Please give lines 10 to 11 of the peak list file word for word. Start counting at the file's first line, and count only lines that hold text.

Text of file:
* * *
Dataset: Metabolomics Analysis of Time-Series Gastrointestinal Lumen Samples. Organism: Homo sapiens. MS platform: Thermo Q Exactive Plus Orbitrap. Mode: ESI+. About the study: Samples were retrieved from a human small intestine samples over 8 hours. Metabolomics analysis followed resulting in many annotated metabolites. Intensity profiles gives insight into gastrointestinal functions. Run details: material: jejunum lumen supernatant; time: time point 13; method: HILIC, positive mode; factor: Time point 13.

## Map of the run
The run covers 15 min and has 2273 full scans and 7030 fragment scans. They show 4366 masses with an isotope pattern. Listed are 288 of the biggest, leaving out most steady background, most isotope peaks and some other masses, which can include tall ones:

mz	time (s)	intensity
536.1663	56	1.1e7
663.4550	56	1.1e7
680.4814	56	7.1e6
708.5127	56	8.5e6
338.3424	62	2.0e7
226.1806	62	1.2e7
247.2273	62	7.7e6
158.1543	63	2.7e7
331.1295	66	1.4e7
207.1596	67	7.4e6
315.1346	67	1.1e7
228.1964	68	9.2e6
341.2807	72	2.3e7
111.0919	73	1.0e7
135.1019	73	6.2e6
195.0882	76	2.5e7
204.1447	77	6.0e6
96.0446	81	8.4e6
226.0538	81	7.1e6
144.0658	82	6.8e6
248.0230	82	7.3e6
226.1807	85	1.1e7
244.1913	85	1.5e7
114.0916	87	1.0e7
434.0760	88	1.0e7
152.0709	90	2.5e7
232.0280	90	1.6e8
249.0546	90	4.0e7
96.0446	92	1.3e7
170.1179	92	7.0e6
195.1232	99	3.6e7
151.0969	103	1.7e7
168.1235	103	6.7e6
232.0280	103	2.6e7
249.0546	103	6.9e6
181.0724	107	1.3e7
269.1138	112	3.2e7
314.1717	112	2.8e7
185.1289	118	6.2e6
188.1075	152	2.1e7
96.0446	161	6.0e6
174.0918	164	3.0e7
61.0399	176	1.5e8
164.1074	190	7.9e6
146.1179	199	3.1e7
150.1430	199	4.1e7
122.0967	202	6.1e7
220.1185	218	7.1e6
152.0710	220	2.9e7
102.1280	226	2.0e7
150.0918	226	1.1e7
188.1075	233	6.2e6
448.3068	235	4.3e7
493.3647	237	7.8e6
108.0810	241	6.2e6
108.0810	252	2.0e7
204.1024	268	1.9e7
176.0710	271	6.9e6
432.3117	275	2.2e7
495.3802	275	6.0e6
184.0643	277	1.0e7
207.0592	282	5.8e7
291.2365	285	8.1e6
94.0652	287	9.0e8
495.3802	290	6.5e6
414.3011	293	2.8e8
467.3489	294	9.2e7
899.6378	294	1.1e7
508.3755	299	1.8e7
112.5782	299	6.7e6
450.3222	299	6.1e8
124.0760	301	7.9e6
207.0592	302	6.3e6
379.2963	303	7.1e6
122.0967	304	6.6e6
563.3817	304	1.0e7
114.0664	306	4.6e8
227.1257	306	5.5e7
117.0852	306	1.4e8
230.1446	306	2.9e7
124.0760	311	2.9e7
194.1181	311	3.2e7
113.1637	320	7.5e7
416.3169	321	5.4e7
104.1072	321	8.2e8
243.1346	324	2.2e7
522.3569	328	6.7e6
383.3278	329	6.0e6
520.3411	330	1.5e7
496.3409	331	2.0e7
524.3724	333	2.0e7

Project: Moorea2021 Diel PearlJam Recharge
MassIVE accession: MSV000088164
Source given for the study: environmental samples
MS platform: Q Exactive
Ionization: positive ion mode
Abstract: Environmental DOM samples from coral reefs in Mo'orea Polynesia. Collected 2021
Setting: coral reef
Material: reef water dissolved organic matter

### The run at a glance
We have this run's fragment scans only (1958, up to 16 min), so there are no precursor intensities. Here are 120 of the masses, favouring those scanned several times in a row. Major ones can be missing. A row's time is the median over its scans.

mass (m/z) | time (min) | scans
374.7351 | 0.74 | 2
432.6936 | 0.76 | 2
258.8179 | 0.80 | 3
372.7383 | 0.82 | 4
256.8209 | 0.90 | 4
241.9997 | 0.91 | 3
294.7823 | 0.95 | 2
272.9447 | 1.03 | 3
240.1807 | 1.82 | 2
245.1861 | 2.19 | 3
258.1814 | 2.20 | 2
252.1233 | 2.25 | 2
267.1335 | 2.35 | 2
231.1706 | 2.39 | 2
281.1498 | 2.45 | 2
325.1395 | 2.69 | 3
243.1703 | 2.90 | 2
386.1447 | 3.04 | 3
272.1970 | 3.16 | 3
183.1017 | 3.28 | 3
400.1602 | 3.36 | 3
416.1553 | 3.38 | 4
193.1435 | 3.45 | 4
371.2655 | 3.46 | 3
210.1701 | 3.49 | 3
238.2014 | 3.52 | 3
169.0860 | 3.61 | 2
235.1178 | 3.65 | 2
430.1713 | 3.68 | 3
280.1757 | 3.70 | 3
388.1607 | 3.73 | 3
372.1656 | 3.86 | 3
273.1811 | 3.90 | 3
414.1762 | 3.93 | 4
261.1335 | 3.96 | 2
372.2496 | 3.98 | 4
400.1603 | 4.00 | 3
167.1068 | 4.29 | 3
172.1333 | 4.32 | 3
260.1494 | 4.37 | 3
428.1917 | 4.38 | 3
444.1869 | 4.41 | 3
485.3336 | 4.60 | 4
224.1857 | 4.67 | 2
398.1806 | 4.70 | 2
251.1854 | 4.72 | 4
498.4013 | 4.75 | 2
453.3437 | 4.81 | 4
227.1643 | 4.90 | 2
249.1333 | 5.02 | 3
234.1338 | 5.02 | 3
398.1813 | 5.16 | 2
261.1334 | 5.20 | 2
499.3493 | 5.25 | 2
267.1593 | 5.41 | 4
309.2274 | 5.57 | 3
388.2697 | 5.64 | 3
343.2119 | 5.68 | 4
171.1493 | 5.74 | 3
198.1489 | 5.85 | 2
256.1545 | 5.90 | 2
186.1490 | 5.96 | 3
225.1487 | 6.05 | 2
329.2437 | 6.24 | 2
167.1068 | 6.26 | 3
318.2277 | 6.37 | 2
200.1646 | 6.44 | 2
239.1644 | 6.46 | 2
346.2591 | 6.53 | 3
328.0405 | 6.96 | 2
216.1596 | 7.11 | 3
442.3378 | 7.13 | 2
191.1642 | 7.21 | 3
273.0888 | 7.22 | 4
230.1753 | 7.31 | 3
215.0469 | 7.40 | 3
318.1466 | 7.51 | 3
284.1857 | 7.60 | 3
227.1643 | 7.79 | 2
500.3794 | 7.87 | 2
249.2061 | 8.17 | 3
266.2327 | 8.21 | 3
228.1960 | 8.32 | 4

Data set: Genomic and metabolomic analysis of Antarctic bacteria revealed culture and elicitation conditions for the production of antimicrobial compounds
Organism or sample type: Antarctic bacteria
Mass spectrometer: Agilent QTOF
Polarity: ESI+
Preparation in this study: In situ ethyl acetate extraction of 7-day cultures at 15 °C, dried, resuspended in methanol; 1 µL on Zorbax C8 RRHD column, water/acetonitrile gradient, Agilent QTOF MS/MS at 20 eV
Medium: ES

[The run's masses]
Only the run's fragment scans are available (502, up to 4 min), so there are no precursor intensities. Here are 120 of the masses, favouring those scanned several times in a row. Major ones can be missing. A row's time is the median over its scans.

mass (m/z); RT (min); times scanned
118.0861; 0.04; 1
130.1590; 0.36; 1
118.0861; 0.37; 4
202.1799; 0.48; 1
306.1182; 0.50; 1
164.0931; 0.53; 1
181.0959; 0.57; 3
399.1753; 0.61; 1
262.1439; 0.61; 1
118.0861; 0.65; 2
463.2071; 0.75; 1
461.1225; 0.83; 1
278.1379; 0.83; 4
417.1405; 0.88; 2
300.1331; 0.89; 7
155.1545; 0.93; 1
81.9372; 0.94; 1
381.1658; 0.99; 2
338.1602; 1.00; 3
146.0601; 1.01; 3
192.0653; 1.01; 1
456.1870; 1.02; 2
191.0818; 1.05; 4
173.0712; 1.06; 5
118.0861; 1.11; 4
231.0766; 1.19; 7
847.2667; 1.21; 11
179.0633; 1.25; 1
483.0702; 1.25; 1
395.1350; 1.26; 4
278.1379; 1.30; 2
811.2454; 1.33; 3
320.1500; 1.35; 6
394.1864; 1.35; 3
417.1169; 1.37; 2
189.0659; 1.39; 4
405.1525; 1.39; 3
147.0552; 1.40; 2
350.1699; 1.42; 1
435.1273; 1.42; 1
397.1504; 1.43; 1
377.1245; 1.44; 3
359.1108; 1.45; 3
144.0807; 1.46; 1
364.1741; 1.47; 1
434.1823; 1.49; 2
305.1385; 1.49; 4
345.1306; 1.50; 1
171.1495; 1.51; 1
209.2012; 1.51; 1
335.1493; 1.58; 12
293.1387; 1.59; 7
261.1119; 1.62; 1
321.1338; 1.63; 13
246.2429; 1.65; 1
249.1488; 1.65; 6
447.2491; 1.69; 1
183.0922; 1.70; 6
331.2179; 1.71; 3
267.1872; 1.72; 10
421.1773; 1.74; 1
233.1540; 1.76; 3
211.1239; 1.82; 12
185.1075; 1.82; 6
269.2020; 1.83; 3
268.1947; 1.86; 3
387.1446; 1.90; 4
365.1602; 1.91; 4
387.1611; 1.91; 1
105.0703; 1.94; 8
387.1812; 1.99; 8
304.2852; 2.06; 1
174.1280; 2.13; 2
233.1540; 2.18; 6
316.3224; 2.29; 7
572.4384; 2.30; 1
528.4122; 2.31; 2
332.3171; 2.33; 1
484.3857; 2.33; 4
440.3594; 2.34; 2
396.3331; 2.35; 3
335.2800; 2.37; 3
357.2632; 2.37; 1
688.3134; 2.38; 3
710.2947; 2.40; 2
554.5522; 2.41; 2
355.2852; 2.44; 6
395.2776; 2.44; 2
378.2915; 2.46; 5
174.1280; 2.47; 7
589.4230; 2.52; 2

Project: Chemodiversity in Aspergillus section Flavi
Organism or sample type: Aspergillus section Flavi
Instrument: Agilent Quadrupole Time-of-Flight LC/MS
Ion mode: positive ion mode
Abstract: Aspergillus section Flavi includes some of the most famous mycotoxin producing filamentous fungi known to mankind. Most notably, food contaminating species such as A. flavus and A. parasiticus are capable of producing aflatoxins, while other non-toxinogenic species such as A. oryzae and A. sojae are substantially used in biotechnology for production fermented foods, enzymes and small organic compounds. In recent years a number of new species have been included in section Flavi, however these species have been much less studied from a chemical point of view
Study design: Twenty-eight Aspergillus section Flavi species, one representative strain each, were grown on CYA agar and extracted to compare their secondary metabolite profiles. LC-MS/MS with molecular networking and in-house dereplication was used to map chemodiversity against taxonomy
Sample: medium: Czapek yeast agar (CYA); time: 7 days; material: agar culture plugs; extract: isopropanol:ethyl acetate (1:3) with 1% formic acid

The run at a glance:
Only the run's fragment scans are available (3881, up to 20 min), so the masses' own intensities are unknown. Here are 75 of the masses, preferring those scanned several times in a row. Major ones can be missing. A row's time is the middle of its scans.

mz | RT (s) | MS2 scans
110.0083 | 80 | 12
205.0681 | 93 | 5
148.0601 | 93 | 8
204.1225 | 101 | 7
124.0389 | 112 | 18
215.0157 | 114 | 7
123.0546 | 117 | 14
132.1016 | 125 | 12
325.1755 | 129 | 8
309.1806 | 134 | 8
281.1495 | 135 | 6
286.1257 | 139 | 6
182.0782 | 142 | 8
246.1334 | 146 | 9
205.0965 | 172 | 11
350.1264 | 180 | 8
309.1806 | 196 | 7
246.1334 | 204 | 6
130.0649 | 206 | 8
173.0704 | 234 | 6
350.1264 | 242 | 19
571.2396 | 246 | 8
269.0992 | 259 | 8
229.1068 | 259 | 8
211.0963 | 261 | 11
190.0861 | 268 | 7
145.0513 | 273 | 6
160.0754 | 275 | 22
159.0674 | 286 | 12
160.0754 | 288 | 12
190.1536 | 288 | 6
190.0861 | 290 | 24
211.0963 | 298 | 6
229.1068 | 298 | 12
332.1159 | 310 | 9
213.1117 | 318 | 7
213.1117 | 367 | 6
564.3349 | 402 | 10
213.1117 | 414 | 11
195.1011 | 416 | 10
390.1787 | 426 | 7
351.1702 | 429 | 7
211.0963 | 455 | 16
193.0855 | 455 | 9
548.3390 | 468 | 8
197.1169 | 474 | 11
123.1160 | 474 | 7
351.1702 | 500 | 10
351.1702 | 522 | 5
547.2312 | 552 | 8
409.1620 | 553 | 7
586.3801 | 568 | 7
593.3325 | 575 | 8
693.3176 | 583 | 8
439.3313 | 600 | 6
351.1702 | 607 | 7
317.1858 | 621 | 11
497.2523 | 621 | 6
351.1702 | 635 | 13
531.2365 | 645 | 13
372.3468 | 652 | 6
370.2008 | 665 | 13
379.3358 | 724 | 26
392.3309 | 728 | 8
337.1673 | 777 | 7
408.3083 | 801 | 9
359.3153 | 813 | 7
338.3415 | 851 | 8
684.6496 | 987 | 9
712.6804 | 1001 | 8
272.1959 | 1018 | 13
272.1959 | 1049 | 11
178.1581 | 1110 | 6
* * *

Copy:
226.1806	62	1.2e7
247.2273	62	7.7e6